Guest Post by Andrew Brushfield

Can you remember the last time you had a holiday? What about the last full weekend you spent that didn’t involve you checking your phone or email account on a regular basis?

Working Too HardThe chances are high that you’re not alone. In this technologically-driven day and age, work and life have become inextricably linked and for many people there really isn’t ever a switch between the two, but rather a merging.

While it’s fantastic to love your work and to be passionate about your career, there’s a big difference between a healthy level of interest and living it 24/7. In fact you might be suffering from working too hard.

Here are eight signs that you might be working too hard and headed for burnout.

  1. You always feel tired, rundown, weak, lethargic or like you have a cold coming on
  2. You constantly feel stressed, or feel like your mind is running in circles
  3. You are chained to your desk, phone, email or social media pages daily
  4. You’re moody and snap at people easily
  5. You care less about the quality of your work and attention to detail, and more about just “getting it done”
  6. You’re skipping duties at home
  7. You hardly see your family or friends, let alone spend quality time together
  8. Strangers mention that you look rushed, stressed or unwell

It is common for people to feel that they need to keep running on the wheel of work, work, work in order to retain their jobs in an unstable market, to pay off bills or a mortgage, or to give their family more. However, these same people often neglect to consider the many negative side effects of an excessive level of work. Working too hard can, in fact, lead very quickly to burnout, excessive weight gain, acute or long-term illness, and other health issues.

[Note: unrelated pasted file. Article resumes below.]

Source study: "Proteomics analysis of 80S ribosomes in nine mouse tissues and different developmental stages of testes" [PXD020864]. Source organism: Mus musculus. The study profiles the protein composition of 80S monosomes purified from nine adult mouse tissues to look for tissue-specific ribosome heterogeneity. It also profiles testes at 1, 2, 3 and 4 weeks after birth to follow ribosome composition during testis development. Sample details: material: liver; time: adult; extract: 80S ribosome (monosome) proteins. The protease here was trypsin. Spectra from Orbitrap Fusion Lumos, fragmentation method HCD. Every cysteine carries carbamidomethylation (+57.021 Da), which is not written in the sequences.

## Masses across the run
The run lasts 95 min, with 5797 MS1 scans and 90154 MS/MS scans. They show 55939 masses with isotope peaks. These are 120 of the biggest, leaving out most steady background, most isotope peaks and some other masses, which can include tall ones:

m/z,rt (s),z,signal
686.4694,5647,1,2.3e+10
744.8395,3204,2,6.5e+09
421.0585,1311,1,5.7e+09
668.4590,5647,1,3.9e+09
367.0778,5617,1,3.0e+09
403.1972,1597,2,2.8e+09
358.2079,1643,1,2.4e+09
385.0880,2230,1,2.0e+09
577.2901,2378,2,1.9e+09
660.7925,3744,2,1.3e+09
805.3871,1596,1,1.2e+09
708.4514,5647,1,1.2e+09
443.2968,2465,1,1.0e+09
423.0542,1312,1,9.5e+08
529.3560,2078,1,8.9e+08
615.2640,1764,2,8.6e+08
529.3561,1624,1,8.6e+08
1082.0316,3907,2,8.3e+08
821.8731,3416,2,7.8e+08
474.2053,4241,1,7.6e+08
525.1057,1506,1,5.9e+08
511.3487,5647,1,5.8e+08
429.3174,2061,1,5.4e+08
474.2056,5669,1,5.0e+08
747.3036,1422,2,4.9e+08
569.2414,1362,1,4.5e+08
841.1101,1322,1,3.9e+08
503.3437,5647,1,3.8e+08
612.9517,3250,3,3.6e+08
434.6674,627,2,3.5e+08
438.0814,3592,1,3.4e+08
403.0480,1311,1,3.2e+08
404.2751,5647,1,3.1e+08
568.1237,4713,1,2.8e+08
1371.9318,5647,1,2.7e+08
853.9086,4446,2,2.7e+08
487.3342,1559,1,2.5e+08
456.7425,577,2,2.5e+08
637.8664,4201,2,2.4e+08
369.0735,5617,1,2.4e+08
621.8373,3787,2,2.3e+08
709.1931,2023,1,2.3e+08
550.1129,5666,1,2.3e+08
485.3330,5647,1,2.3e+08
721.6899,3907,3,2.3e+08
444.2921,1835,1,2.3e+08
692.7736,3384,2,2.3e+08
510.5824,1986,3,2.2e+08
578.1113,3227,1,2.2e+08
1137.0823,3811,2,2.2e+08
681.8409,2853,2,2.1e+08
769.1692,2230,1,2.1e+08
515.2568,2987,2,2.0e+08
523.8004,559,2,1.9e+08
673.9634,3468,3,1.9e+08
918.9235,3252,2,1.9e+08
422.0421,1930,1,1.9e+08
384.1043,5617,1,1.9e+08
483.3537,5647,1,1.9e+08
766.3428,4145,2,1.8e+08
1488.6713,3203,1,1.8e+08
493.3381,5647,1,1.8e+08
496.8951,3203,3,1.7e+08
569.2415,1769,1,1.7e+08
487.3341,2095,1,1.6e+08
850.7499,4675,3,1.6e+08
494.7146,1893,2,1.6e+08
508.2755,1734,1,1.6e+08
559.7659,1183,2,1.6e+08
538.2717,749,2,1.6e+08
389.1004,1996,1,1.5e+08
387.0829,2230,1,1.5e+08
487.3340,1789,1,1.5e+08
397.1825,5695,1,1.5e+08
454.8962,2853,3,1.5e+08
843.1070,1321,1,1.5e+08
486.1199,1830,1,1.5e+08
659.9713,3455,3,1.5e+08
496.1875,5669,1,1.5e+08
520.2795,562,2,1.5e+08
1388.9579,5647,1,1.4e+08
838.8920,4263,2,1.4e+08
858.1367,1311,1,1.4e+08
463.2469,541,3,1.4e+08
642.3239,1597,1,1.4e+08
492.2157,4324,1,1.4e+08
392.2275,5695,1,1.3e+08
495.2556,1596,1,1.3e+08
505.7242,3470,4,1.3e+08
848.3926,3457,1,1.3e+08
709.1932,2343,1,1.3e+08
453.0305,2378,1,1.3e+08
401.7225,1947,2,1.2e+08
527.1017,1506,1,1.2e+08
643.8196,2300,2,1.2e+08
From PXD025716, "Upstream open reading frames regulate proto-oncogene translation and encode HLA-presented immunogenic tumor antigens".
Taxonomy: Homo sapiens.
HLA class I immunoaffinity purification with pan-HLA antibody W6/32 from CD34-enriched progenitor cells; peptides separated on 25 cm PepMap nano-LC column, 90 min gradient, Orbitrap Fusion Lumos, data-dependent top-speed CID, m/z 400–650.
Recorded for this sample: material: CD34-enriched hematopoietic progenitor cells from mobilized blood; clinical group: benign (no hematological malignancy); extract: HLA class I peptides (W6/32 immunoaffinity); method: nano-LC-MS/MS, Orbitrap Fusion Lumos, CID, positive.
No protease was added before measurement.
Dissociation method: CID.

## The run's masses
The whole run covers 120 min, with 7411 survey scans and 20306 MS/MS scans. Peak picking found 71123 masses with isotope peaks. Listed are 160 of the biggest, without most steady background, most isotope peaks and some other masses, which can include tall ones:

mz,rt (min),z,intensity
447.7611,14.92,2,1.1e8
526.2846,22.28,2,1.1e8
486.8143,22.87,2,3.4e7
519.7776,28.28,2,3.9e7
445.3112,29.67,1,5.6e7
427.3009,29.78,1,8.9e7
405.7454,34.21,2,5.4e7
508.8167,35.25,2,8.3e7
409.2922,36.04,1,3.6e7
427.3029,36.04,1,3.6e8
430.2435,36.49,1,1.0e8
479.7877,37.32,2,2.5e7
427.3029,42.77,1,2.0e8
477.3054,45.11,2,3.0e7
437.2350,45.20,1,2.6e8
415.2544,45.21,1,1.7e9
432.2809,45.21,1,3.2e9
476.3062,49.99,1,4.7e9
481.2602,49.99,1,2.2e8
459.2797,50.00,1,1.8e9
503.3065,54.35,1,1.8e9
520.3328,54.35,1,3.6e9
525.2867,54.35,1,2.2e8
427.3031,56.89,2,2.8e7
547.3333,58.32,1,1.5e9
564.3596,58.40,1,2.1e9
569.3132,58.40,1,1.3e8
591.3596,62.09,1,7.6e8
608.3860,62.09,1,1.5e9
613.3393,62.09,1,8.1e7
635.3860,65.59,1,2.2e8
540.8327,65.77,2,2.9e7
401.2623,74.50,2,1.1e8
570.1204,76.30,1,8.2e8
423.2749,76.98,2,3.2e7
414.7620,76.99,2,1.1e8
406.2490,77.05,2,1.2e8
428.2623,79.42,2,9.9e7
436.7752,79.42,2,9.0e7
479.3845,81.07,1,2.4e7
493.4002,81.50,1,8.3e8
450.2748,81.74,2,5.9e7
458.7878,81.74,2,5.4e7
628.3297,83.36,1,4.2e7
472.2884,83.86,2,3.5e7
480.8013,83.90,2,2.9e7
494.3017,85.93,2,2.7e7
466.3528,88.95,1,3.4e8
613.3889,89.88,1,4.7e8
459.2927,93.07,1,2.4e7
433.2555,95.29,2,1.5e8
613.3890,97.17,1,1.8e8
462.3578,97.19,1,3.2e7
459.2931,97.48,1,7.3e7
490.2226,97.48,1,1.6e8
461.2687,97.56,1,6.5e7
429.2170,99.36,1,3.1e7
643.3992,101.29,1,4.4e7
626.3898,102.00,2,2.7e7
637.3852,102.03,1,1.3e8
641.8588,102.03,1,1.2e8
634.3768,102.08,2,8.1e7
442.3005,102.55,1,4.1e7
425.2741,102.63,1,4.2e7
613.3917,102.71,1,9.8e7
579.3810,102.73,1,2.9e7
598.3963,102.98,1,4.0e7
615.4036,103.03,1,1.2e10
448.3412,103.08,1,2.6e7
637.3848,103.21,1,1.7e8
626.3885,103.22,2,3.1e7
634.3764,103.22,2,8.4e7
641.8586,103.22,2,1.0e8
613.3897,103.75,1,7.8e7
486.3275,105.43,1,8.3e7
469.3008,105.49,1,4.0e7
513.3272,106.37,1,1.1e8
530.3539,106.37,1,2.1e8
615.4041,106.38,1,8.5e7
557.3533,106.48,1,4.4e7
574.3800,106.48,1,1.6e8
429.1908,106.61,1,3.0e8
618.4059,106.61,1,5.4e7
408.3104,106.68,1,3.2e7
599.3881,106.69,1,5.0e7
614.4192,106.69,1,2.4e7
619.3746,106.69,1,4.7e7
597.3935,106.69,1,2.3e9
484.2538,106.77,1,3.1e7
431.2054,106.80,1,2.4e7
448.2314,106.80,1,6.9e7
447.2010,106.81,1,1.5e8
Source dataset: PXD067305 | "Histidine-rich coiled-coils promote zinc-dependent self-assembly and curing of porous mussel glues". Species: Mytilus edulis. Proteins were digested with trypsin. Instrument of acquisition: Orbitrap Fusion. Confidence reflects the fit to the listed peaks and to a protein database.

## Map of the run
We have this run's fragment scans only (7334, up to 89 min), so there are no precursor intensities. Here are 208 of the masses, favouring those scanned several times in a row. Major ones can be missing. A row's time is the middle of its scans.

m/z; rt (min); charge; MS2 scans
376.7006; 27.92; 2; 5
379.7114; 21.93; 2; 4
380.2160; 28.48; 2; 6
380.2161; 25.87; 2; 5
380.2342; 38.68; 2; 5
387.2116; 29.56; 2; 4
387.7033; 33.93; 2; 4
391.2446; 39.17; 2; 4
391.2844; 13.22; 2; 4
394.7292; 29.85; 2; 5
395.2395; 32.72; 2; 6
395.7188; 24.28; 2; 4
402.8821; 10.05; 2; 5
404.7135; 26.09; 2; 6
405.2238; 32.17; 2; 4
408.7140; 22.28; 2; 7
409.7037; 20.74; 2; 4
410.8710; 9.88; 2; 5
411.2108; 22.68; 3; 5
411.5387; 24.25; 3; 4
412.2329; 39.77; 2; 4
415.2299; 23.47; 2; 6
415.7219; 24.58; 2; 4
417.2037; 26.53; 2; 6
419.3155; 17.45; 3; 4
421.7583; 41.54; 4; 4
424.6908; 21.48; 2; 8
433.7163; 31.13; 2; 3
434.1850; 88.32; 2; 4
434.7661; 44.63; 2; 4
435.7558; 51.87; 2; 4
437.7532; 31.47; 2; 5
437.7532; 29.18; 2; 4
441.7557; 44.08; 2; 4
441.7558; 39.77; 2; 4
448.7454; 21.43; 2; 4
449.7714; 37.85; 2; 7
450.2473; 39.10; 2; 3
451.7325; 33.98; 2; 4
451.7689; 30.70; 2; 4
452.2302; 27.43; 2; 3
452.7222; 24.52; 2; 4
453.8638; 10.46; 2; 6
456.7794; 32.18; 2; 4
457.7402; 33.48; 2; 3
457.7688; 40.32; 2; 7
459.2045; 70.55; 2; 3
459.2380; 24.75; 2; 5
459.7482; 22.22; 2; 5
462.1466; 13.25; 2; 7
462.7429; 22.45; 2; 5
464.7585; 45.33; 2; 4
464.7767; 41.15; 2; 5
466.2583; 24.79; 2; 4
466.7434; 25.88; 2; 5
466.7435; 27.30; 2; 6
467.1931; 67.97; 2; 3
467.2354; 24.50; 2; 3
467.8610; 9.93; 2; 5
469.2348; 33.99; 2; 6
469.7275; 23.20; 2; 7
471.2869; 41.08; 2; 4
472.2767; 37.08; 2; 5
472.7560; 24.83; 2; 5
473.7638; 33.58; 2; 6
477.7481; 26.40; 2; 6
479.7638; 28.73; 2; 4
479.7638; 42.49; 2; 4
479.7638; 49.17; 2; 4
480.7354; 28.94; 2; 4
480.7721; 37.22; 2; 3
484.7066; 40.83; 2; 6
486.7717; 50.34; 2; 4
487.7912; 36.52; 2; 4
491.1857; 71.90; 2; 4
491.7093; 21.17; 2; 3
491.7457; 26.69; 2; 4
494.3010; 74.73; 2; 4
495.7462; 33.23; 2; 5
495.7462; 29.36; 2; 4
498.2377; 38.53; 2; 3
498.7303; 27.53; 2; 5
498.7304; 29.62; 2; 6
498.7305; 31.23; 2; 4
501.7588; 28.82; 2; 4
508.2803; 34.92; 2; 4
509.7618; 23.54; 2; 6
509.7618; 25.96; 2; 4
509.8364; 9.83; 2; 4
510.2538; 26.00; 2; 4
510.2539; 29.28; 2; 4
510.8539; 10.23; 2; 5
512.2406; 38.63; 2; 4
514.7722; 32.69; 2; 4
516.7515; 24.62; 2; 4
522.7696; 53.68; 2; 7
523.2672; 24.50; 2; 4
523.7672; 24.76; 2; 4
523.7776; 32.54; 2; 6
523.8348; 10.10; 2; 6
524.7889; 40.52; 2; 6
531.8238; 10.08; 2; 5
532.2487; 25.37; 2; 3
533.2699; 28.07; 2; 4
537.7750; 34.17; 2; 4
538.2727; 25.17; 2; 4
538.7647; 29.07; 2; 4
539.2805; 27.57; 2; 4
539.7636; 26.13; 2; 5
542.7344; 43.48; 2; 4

Furthermore, having a dependence on work and not spending quality time with family and friends (let alone helping out at home), can also wreck havoc on relationships.

In order to stay creative, innovative and energised about work, it is important you take regular breaks. Apart from taking weekends off and cutting working hours down during the week, it’s also vital to have a holiday and change of scenery on occasions throughout the year.

We hear from a lot of people who have just come back from their first holiday in years, who suddenly realise how much they need to change either their jobs or their career direction. That time away alerts them to the fact that they’re no longer passionate about their work or need to start working towards unrealised dreams.

If you find yourself identifying with many of the signs of excessive work, it’s time to stop, take a breather and step back to re-evaluate your life. It’s easy to fall into the trap of working constantly, but you need to ask yourself if the end results are worth it – not just for you, but for the sake of your health and your relationships.

Guest Author

Andrew BrushfieldAndrew Brushfield is the Director of Victoria & New Zealand at Robert Half, and is based in our Melbourne office. He was originally an accountant at the Smorgon Group and has spent the past 13 years in the recruitment industry throughout Asia Pacific. In Australia, Andrew excelled in placing senior level finance professionals within a vast range of industries, with particular expertise in the FMCG and IT / Telecommunications industry.